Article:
Potentially reversible dementias comprise a heterogeneous group of physical and psychiatric conditions that may be identified in approximately 10% of patients presenting with symptoms of dementia. There is evidence that the prevalence has fallen in the last twenty years. Depressive illness, structural brain lesions and normal pressure hydrocephalus account for more than half the cases and recently identified causes include the autoimmune encephalopathies. Reversible dementias tend to be more common in younger patients (under 70 years of age). Treatment of the underlying condition should be vigorously pursued although complete reversal of cognitive impairment is rare, occurring in less than 10% of identified cases. Care protocols for the assessment of patients presenting with memory disorders should include as basic minimum a full blood count, serum electrolytes and calcium, thyroid, liver and kidney function, random glucose, vitamin B12 and folate levels, and brain neuro-imaging (either magnetic resonance or computed tomography).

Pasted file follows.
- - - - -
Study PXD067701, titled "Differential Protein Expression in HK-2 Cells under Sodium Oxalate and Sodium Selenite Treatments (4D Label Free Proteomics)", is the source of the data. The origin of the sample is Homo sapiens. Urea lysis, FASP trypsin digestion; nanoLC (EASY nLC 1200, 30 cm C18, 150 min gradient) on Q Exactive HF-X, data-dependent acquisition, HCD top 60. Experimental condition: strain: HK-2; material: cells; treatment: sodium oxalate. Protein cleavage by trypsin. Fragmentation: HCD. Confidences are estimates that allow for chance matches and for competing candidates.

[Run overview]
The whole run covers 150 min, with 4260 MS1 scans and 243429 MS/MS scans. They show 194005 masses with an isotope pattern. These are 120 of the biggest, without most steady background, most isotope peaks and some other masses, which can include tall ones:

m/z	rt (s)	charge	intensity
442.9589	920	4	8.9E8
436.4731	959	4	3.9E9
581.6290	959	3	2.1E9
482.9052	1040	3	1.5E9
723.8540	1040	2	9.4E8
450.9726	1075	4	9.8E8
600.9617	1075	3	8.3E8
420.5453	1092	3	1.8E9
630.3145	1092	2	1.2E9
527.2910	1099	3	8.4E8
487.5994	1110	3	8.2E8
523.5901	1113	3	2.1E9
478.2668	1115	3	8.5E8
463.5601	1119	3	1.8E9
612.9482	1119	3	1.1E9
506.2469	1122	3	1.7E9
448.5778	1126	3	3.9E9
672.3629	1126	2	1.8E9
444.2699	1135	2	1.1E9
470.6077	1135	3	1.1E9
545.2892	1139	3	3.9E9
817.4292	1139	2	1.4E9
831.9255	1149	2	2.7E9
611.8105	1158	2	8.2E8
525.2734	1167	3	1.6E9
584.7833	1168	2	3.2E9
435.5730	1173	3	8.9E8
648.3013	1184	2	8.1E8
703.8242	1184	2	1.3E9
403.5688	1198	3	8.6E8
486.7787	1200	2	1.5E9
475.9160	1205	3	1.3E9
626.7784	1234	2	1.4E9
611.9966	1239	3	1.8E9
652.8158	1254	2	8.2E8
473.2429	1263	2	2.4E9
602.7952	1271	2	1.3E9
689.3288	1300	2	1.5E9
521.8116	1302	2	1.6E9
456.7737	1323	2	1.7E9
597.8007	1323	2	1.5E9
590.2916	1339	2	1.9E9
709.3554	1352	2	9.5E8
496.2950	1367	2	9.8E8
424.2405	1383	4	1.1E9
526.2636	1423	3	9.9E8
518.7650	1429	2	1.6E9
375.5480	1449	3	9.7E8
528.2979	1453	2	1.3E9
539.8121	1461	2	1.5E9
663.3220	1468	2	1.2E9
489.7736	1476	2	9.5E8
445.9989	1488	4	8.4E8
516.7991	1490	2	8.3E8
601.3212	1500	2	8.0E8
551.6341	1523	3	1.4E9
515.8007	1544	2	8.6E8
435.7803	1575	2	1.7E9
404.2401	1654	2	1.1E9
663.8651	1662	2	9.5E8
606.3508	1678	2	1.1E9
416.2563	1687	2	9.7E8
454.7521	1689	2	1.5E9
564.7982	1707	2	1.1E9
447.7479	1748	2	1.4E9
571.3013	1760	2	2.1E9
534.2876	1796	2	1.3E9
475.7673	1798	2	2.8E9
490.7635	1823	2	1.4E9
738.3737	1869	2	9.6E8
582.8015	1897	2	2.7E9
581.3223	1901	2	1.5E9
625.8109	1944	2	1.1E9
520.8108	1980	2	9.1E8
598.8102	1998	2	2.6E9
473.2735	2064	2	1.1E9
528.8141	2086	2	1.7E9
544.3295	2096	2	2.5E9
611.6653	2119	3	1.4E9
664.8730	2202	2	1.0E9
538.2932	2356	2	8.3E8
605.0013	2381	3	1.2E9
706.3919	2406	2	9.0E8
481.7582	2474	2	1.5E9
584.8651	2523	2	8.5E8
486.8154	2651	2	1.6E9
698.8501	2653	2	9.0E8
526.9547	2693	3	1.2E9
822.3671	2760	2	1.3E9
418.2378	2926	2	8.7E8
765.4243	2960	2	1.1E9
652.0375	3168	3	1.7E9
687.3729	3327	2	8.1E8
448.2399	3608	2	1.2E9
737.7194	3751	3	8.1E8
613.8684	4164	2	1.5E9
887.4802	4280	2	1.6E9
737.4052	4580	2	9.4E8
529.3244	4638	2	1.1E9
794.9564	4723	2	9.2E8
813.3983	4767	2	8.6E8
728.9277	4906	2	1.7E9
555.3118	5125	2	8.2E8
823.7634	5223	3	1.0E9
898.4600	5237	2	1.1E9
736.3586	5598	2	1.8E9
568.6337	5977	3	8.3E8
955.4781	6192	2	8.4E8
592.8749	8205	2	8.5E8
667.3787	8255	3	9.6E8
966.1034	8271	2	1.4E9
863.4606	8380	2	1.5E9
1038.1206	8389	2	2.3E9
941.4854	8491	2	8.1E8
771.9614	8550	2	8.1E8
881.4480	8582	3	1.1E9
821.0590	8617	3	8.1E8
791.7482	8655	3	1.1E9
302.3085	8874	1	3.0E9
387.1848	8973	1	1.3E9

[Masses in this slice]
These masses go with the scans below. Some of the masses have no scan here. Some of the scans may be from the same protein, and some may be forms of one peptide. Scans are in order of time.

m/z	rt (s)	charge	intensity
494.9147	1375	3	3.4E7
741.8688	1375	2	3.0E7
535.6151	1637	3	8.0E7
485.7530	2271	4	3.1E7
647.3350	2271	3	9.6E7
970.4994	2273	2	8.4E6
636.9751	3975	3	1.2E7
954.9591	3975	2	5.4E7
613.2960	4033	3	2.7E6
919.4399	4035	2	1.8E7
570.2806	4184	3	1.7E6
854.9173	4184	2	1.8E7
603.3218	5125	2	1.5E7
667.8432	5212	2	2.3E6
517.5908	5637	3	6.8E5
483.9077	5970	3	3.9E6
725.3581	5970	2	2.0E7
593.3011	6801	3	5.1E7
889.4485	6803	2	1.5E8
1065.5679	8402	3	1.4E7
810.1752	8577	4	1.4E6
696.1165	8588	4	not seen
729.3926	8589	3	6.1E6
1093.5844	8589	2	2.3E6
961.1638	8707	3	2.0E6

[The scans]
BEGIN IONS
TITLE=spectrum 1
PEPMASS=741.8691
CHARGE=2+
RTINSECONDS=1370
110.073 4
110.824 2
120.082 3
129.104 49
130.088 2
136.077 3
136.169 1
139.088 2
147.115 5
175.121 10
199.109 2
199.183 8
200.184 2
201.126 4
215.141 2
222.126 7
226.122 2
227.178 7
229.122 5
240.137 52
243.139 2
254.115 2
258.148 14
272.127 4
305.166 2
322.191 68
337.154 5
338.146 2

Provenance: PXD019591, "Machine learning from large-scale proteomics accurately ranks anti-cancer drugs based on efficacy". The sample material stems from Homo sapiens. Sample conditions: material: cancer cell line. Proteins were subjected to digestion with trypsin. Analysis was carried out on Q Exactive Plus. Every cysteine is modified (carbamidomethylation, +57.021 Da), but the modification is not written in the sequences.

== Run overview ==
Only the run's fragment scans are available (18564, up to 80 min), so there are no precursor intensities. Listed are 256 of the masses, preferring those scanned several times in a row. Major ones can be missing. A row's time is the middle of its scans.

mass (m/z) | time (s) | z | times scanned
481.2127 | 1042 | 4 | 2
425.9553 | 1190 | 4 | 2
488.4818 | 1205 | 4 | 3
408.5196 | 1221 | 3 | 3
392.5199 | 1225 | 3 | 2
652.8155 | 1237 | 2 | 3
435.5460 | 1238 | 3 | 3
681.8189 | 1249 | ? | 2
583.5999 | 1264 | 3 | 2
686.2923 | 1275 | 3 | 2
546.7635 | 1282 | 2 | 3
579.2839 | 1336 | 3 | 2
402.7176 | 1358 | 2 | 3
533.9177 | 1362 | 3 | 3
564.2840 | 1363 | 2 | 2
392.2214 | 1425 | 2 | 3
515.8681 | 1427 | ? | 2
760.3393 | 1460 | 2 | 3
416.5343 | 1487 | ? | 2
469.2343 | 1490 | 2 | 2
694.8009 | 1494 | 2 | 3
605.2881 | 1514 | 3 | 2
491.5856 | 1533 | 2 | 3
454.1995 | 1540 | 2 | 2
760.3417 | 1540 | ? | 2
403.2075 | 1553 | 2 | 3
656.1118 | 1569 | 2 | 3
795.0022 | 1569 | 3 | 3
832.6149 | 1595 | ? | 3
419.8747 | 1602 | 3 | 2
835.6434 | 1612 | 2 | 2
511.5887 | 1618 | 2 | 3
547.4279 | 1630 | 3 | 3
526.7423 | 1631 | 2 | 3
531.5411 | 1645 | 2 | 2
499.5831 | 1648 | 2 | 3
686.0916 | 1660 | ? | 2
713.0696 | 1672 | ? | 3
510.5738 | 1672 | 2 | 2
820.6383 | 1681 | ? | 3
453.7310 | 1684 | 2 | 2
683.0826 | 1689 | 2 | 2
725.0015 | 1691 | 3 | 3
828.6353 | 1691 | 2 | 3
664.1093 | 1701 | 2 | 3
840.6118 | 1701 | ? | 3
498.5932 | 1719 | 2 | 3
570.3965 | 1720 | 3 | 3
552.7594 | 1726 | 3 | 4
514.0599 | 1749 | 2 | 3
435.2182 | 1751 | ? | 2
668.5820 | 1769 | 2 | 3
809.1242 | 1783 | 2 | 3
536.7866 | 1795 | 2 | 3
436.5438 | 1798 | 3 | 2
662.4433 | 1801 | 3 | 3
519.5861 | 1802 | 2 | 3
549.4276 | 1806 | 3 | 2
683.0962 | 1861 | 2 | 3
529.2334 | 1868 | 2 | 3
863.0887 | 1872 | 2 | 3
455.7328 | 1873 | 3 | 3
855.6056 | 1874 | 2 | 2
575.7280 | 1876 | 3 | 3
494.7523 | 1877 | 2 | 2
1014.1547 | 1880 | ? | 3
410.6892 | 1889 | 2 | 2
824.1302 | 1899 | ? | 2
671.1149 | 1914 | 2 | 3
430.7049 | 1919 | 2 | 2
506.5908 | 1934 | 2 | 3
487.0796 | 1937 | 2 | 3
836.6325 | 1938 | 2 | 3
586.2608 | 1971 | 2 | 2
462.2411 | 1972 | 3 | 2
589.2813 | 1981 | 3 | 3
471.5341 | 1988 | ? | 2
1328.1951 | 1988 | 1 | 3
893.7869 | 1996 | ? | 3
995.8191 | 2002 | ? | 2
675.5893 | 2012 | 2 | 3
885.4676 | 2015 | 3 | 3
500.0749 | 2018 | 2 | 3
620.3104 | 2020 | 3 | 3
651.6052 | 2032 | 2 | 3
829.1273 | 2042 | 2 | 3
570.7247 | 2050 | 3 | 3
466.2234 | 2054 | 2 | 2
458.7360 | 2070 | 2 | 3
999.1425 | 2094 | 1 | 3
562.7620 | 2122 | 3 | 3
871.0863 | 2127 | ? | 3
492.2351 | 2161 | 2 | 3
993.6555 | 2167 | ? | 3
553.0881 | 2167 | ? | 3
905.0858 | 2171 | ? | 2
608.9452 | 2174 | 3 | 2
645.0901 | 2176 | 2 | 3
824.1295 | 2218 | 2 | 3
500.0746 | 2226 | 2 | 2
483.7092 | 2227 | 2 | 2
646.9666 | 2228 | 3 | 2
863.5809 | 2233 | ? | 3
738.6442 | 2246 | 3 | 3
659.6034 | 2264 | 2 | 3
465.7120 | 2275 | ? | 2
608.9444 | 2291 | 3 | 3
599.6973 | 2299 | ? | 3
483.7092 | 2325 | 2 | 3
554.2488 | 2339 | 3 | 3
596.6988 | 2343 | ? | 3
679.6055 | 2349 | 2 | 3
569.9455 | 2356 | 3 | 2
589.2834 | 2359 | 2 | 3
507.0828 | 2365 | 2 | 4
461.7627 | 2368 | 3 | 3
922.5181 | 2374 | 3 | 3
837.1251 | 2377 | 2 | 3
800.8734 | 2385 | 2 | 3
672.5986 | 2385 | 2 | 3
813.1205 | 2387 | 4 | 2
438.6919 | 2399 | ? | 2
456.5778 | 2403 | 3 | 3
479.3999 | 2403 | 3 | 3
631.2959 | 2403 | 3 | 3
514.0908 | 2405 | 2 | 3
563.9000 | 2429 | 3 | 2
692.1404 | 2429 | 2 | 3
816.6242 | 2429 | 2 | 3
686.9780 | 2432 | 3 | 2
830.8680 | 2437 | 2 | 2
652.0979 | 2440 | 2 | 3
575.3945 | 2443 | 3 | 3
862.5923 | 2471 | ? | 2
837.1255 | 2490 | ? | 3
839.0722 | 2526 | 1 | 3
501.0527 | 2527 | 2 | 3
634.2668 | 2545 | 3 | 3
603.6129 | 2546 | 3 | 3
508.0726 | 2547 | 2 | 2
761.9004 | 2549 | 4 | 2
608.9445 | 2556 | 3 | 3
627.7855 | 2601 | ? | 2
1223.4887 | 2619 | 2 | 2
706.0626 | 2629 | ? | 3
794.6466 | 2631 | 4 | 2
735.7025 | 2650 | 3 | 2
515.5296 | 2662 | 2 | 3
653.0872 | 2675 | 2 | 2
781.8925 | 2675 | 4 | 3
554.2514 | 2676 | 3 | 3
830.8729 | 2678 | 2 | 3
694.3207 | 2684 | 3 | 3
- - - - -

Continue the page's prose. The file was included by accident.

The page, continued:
- Aged memory disorders memory clinics
- Dementia pseudodementia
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